A summons for a road traffic offence will generally contain the allegation that the accused either used, caused, permitted or, more rarely, aided and abetted the use of a vehicle in an illegal way. If a summons is issued it should always be checked to ensure the wording corresponds with the facts of the case and that the defendant has been correctly identified.
Some areas of legislation impose ‘absolute’ or ‘strict’ liability for the breach of various rules. This means liability can arise without fault. Therefore, it is often irrelevant whether the accused intended to commit the offence or was negligent. It is often sufficient for the evidence to show that the prohibited act or omission had occurred.
Commonly encountered examples of strict liability offences include speeding, overloading and the minimum legal requirements for insurance. However, other offences, such as careless and dangerous driving, are more complex when determining guilt.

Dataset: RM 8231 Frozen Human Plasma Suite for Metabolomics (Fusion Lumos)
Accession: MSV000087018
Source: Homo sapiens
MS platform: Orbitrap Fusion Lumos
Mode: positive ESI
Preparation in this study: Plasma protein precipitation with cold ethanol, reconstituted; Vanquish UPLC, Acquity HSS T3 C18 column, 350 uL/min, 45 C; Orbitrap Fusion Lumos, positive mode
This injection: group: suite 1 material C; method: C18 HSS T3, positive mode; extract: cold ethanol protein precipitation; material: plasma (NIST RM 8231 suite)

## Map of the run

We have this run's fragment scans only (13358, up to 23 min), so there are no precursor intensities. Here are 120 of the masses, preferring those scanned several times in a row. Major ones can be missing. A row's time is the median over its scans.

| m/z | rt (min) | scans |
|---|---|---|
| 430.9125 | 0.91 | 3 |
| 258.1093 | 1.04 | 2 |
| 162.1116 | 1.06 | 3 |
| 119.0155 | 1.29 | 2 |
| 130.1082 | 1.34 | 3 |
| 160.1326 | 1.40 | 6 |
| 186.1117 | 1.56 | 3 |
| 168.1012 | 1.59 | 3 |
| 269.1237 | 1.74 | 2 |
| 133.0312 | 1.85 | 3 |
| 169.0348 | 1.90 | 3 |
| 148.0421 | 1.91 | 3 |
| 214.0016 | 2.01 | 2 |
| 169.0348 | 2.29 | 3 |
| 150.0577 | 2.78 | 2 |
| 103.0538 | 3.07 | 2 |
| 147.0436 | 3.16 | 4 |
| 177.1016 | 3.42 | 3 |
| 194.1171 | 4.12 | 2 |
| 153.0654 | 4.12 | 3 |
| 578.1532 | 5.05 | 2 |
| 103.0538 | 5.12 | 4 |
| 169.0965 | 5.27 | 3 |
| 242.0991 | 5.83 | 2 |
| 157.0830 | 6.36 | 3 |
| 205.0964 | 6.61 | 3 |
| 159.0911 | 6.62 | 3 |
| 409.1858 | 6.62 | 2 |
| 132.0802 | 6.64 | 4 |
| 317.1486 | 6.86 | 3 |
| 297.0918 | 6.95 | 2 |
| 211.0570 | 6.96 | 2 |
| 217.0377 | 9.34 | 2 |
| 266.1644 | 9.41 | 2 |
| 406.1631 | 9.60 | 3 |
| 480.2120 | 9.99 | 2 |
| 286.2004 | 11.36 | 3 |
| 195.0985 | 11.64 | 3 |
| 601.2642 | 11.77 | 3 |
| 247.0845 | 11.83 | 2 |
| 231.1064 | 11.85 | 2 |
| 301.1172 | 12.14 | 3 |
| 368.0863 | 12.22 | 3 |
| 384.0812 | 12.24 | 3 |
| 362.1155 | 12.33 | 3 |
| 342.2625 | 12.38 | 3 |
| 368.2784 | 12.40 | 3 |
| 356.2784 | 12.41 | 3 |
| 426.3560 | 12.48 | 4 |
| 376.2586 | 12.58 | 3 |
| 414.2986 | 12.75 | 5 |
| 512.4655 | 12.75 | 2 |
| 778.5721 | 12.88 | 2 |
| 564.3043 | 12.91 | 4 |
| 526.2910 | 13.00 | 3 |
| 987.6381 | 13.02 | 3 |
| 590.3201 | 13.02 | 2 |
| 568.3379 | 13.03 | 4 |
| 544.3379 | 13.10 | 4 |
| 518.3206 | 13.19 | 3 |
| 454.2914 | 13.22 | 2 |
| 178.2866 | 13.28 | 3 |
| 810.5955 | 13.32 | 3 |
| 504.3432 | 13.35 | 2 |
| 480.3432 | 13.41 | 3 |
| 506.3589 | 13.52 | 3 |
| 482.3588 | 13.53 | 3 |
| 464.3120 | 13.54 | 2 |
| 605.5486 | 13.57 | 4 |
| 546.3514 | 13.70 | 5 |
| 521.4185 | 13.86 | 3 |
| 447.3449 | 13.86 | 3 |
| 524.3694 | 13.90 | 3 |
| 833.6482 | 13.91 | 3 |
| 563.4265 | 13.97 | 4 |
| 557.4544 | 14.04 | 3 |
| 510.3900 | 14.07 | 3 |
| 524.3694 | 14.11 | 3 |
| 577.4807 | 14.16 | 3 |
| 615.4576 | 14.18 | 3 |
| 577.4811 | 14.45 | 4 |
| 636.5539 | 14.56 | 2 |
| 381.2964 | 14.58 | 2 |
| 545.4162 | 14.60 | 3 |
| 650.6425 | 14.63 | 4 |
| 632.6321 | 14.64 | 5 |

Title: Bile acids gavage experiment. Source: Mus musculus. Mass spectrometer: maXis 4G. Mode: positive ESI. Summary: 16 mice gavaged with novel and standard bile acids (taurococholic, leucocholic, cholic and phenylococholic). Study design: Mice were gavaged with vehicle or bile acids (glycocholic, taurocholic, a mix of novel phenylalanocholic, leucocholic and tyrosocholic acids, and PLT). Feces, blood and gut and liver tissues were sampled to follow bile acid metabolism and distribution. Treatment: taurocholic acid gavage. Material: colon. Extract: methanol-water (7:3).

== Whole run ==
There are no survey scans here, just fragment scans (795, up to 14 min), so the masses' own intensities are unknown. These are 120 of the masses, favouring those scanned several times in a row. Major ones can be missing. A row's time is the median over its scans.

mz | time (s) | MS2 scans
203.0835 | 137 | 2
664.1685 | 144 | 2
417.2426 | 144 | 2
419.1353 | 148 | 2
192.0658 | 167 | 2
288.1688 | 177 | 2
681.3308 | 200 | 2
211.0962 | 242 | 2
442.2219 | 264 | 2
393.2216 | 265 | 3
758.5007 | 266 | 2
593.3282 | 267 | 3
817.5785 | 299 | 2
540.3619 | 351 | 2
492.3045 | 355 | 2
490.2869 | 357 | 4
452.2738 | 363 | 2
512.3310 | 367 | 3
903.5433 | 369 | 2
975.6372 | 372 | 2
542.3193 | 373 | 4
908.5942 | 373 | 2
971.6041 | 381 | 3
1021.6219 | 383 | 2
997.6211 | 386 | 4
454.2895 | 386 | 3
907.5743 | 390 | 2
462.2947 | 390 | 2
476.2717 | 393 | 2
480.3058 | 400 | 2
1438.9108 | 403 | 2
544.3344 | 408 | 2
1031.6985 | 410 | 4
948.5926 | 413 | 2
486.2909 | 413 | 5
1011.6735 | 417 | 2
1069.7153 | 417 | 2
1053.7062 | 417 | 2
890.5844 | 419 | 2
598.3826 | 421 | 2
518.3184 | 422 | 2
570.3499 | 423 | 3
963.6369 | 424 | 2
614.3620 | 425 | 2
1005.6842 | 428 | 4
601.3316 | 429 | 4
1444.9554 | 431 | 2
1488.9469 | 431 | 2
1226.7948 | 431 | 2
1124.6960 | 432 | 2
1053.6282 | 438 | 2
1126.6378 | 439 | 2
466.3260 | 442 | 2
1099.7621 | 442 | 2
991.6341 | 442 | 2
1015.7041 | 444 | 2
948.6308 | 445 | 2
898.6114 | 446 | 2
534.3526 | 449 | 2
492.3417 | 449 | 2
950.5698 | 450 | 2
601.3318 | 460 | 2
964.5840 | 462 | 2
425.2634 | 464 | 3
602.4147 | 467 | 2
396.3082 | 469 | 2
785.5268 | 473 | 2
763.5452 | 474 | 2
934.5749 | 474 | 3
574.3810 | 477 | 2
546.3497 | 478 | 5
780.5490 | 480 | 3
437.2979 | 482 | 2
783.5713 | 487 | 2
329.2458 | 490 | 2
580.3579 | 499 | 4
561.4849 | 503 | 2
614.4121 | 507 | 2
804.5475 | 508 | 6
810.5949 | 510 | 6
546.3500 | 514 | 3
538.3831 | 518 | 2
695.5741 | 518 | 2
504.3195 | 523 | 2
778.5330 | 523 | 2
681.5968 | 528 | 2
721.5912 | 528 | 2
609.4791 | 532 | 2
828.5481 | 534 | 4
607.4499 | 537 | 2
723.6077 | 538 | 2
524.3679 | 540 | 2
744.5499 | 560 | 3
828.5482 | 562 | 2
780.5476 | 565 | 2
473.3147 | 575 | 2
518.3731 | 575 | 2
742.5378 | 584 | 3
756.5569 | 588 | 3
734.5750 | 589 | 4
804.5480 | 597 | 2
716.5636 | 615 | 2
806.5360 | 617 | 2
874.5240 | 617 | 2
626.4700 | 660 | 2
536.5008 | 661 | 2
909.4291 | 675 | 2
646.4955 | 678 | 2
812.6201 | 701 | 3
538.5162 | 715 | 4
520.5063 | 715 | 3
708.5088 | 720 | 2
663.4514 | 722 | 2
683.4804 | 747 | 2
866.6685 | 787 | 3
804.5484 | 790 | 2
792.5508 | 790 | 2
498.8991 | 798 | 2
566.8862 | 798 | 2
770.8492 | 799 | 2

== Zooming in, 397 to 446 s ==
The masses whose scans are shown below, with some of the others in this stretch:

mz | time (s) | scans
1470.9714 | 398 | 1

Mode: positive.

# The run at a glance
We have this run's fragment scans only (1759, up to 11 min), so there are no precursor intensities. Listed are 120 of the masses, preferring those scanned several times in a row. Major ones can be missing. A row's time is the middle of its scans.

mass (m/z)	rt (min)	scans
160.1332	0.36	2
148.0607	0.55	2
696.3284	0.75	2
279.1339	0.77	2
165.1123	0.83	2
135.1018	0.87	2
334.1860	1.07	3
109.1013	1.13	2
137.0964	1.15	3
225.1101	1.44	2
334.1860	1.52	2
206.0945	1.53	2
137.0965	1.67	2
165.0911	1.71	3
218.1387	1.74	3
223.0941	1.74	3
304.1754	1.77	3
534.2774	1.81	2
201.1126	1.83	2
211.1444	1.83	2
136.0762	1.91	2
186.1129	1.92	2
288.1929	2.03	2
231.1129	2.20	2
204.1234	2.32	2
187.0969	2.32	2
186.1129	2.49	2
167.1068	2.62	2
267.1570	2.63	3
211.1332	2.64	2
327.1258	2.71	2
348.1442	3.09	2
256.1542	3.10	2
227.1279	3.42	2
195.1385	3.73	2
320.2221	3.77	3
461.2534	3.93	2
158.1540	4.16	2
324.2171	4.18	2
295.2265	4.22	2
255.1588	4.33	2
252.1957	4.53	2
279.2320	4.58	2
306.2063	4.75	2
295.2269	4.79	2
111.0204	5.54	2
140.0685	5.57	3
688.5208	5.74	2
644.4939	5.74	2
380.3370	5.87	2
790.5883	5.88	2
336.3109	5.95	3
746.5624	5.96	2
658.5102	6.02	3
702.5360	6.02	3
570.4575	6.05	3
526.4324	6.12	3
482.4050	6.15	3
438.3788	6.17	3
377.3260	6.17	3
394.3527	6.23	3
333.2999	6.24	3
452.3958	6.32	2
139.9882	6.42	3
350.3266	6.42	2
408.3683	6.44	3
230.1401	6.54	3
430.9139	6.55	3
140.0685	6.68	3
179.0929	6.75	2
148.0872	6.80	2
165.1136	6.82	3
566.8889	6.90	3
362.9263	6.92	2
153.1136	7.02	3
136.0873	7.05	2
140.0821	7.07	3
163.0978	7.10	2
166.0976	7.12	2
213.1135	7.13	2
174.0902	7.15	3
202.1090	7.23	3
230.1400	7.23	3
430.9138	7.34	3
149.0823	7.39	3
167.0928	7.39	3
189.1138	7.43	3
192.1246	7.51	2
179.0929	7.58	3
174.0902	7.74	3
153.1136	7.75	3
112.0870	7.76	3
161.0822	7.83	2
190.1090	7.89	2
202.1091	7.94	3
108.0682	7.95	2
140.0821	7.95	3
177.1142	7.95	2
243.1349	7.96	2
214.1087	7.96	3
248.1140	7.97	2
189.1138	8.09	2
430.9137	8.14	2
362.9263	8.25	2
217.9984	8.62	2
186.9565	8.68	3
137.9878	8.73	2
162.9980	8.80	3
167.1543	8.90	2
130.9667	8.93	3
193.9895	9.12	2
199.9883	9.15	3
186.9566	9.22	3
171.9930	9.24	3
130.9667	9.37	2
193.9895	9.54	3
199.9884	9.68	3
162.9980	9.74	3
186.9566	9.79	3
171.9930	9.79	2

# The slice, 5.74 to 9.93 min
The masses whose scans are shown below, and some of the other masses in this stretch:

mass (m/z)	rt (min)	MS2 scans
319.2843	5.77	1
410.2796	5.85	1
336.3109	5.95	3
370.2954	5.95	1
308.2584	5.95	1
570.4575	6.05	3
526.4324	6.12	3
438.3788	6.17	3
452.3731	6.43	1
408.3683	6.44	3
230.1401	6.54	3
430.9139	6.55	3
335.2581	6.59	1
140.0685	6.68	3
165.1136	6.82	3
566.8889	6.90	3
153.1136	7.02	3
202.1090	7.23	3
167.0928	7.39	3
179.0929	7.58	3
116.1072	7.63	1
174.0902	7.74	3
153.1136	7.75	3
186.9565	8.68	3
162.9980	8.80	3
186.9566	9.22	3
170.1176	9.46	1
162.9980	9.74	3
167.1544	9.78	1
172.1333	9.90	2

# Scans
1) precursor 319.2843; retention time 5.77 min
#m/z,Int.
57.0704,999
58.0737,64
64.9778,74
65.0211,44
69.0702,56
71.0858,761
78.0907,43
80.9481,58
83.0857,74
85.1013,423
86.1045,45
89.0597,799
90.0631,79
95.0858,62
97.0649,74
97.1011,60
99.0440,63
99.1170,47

Information on the topics below is available to FTA members by clicking on any available links or by downloading the Prosecutions and court procedures chapter of the Yearbook of Road Transport Law
If you are an FTA member and have a query regarding this topic, or need more information, contact our Member Advice Centre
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